Critical Writings

Interviews: MUSIC

Joan As Policewoman

With Real Life, Joan Wasser – a.k.a. Joan As Policewoman – released one of the more creditable albums of last year, and she’s back in town again (Tripod, Sunday, April 15th). Speaking to me from her hotel room in Austin, Texas, where she has just played one show the last night and is doing another one tonight, at South By South West, the “Big schmooze-fest for the industry, if you can live with that” as she puts it, she sounds remarkably chipper.

Most publicity about this lady tends to highlight her previous heavyweight connections. Apart from dating the late Jeff Buckley and singing backing vocals with Lou Reed, her glitter-covered, five-string, violin-cum-viola provided the rhythmic thrust alongside the guitars in loud serrated bands The Dambuilders, Those Bastard Souls (fronted by Grifters’ guitarist David Shouse with Joan, Steven Drozd from The Flaming Lips and Fred Armisen of Trenchmouth) and Black Beetle. Then she decided to go it alone, but her pal Antony Hegarty asked her to join his fledgling Johnsons, and she stayed for years, right up until Rufus Wainwright asked her to join his band and be the support act. A case of always the bridesmaid, never the bride?




“Well, I wasn’t pining away. I was happy playing my violin, but after awhile I felt I needed to branch out, because being an accompanist wasn’t doing it for me completely anymore. So, I learned how to play guitar, which meant I could start writing songs, because you can’t write songs on a violin, because it’s essentially like the voice, a one-note melodic instrument. Then I started doing shows, to force myself to finish songs. It’s easy to start songs; it’s more difficult trying to finish them.”

So, it’s been a gradual process. Throughout the evolution, honesty has been the goal. “There’s no point in trying to sound like Billie Holliday or Sarah Vaughan. I mean, there’s an art to a pose, and some people do it very well, but I wanted it to come from inside me. That was scary: would there be anything there? So I had to learn to be vulnerable, emotive in front of other people. It was amazing.”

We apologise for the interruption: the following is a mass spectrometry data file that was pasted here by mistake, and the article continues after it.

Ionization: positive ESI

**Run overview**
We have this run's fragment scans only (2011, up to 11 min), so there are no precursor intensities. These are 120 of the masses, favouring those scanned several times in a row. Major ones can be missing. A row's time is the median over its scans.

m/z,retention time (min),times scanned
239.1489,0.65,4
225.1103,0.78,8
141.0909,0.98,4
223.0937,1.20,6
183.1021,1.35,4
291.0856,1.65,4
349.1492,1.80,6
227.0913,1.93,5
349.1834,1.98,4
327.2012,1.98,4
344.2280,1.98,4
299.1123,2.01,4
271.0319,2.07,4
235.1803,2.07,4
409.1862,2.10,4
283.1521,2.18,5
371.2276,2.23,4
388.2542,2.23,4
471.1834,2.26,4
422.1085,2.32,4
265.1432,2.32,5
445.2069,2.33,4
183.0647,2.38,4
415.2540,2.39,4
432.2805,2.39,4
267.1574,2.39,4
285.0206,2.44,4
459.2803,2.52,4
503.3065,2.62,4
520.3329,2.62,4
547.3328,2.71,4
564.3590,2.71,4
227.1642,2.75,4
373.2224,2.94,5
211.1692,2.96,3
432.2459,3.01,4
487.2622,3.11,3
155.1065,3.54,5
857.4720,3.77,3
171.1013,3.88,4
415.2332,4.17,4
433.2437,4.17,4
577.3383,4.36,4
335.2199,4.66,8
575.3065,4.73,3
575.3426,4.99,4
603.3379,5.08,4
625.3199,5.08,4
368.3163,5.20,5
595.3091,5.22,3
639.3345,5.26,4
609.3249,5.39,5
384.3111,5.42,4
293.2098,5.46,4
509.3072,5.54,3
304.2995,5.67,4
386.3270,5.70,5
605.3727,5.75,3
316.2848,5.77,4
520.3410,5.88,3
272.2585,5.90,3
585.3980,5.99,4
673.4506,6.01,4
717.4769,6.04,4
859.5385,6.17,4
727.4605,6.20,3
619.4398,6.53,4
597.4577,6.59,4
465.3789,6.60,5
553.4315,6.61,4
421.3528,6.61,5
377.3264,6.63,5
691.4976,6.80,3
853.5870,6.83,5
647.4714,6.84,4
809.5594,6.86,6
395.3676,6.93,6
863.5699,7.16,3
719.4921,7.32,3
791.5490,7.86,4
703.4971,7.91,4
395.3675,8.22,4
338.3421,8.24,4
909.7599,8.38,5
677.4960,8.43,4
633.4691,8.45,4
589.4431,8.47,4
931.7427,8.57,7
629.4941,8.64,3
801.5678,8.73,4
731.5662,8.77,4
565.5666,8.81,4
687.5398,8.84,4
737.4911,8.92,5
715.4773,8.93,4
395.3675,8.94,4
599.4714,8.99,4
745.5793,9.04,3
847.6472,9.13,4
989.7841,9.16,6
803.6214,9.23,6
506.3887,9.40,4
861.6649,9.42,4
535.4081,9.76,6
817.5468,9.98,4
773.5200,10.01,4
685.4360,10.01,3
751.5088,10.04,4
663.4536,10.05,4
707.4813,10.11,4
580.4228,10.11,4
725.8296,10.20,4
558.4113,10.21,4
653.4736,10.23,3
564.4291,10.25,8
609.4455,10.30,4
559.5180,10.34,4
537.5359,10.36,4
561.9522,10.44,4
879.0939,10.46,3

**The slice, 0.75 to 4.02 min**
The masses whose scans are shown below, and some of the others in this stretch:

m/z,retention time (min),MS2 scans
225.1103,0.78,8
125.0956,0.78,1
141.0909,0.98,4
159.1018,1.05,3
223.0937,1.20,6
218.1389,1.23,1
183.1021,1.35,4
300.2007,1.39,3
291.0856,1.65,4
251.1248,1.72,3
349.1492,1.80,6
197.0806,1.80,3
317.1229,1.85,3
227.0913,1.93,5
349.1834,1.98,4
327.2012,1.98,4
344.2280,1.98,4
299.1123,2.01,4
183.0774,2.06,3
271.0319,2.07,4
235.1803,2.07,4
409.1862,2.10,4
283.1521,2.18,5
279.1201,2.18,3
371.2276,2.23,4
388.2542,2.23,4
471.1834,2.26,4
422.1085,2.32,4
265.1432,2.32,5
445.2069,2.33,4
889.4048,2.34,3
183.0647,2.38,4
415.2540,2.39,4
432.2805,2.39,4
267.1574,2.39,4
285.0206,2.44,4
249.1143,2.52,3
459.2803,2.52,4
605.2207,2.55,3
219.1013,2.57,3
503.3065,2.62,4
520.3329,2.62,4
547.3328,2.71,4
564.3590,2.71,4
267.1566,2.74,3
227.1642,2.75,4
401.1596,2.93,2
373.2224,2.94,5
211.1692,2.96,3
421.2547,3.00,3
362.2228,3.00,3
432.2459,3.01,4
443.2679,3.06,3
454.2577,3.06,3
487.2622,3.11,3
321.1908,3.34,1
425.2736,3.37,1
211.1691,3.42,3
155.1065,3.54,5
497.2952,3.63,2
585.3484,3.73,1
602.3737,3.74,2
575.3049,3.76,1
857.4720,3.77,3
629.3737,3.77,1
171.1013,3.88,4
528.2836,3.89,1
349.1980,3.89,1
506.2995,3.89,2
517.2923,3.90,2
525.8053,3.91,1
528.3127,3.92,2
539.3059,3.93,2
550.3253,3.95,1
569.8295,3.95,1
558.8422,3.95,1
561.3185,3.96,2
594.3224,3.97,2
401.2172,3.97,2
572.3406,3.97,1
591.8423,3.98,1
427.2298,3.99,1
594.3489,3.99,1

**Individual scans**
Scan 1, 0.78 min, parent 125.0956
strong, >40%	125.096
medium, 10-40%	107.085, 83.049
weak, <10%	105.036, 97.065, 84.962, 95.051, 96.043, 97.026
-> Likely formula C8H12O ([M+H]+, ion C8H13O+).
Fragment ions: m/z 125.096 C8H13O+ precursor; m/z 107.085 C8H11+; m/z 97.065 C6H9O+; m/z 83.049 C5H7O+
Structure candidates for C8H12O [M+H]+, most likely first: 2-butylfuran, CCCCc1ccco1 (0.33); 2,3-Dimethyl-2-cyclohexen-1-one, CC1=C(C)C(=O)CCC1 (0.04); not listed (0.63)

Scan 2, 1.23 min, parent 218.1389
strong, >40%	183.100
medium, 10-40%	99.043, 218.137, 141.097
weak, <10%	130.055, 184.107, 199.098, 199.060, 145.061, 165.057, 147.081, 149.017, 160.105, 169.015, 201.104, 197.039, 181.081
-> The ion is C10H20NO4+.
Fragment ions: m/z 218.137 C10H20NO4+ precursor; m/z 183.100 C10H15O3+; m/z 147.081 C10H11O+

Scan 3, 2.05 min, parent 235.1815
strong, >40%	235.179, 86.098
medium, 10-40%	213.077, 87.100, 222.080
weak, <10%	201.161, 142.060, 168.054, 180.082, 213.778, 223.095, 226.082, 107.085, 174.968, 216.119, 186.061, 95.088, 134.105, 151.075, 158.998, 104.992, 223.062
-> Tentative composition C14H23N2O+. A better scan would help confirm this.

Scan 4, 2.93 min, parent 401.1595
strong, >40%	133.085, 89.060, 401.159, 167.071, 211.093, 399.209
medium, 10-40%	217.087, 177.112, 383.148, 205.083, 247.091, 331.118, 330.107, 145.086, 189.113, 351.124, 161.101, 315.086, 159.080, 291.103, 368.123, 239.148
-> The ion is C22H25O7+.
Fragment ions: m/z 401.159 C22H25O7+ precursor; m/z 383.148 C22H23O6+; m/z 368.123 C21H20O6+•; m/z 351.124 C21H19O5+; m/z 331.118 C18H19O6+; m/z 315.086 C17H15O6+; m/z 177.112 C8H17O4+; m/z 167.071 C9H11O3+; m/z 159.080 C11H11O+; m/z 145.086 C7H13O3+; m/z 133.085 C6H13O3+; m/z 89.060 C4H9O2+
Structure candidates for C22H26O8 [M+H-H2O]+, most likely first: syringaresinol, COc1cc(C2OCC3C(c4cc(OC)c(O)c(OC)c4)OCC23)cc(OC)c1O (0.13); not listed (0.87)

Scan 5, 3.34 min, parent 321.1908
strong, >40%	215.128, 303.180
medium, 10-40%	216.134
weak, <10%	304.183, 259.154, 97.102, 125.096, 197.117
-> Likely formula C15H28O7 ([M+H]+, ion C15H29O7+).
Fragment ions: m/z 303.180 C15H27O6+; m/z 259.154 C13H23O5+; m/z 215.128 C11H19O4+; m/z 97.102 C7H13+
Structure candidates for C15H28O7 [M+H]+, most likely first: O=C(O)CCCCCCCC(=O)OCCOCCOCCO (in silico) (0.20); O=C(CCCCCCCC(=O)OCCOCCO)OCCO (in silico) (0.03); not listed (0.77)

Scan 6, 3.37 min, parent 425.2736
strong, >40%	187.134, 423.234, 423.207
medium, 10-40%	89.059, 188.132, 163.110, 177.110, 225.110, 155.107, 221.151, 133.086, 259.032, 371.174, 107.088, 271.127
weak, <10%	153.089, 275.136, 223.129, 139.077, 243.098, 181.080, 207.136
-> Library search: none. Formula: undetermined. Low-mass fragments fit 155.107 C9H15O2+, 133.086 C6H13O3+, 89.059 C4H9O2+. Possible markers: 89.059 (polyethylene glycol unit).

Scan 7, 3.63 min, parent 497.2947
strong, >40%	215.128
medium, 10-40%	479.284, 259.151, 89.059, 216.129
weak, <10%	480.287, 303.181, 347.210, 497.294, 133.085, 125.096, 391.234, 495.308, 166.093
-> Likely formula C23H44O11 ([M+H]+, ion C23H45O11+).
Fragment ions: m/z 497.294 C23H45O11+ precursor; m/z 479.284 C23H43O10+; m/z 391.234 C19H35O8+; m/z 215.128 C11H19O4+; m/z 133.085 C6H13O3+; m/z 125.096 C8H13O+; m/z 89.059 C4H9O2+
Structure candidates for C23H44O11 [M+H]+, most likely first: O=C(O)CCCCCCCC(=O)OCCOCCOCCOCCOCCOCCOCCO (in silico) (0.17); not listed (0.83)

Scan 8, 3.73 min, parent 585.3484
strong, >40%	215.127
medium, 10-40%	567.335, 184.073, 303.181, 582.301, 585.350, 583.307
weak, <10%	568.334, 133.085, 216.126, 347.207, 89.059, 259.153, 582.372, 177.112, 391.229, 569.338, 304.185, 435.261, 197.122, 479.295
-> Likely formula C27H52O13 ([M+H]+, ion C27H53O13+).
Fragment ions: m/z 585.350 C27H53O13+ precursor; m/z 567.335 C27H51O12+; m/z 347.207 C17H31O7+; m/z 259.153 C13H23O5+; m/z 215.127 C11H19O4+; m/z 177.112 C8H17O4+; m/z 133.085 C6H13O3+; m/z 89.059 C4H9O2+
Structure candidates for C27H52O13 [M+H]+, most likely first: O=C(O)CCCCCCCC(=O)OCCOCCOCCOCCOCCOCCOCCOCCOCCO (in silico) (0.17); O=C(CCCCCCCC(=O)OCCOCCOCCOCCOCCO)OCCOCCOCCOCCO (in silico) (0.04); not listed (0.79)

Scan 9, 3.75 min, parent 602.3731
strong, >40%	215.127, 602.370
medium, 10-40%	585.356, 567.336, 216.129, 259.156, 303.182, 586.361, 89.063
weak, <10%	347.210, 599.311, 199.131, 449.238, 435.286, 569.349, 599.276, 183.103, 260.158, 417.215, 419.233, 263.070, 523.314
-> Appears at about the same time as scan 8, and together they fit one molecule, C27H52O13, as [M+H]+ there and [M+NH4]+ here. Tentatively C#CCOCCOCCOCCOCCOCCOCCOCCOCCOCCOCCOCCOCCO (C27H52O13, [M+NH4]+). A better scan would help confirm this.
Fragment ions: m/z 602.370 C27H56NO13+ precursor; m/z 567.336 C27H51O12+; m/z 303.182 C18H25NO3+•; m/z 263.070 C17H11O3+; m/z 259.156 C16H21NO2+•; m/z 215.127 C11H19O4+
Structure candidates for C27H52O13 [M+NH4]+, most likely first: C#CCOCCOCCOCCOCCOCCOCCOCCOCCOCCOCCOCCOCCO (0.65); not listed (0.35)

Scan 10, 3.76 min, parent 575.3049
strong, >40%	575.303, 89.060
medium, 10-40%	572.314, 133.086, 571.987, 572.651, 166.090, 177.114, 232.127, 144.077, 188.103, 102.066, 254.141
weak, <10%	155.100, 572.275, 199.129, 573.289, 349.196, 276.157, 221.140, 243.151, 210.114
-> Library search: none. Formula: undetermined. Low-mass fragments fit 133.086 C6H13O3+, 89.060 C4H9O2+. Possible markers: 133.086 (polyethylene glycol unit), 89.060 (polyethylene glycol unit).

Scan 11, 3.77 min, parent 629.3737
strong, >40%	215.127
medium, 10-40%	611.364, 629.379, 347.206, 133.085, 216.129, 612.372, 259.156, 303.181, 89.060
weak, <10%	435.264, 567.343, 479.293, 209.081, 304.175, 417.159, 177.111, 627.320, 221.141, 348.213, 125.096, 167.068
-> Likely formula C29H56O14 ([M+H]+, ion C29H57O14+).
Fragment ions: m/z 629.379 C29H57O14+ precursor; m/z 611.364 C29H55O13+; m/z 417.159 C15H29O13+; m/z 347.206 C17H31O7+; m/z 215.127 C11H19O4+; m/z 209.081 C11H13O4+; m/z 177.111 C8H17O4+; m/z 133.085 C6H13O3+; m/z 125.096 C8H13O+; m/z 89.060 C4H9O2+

She had sung as a child, but when puberty hit she became self-conscious and stopped singing. Which is pretty strange, when you think what an amazing voice she has. But Antony and Rufus were very supportive. Perhaps the key, though, is growing confidence. As she puts it, in therapy-speak: “I like me now.”

She has described her music as a fusion of soul and punk, “Because in both you’re saying what you mean without fear of consequence. One is associated with anger, the other with love. But both are from the heart. Punk was a big influence on me, but I don’t listen to it much anymore. Soul is my favourite type of music, even though I’m not from a southern, churchy background.”

So no problem with the term Blue Eyed Soul? “None. Some of those albums are my favourite ever – like Bowie’s Young Americans.” The phrase does, after all, encompass Dusty Springfield, and Joan has been called the Dusty of the indie generation. “Oh, she’s the greatest.”

And that name? “I was a fan of Angie Dickenson in the TV series Policewoman when I was a kid. It was more real, and gritty, than Charlie’s Angels. She was a woman alone. Later, I used to dye my hair blonde, and a friend of mine said to me, ‘You’re channelling Angie’.”

She has fond memories of Crawdaddy, where last July she received a birthday cake she shared with the audience, so try to catch her at the bigger venue next door.

First published in Magill, April 2007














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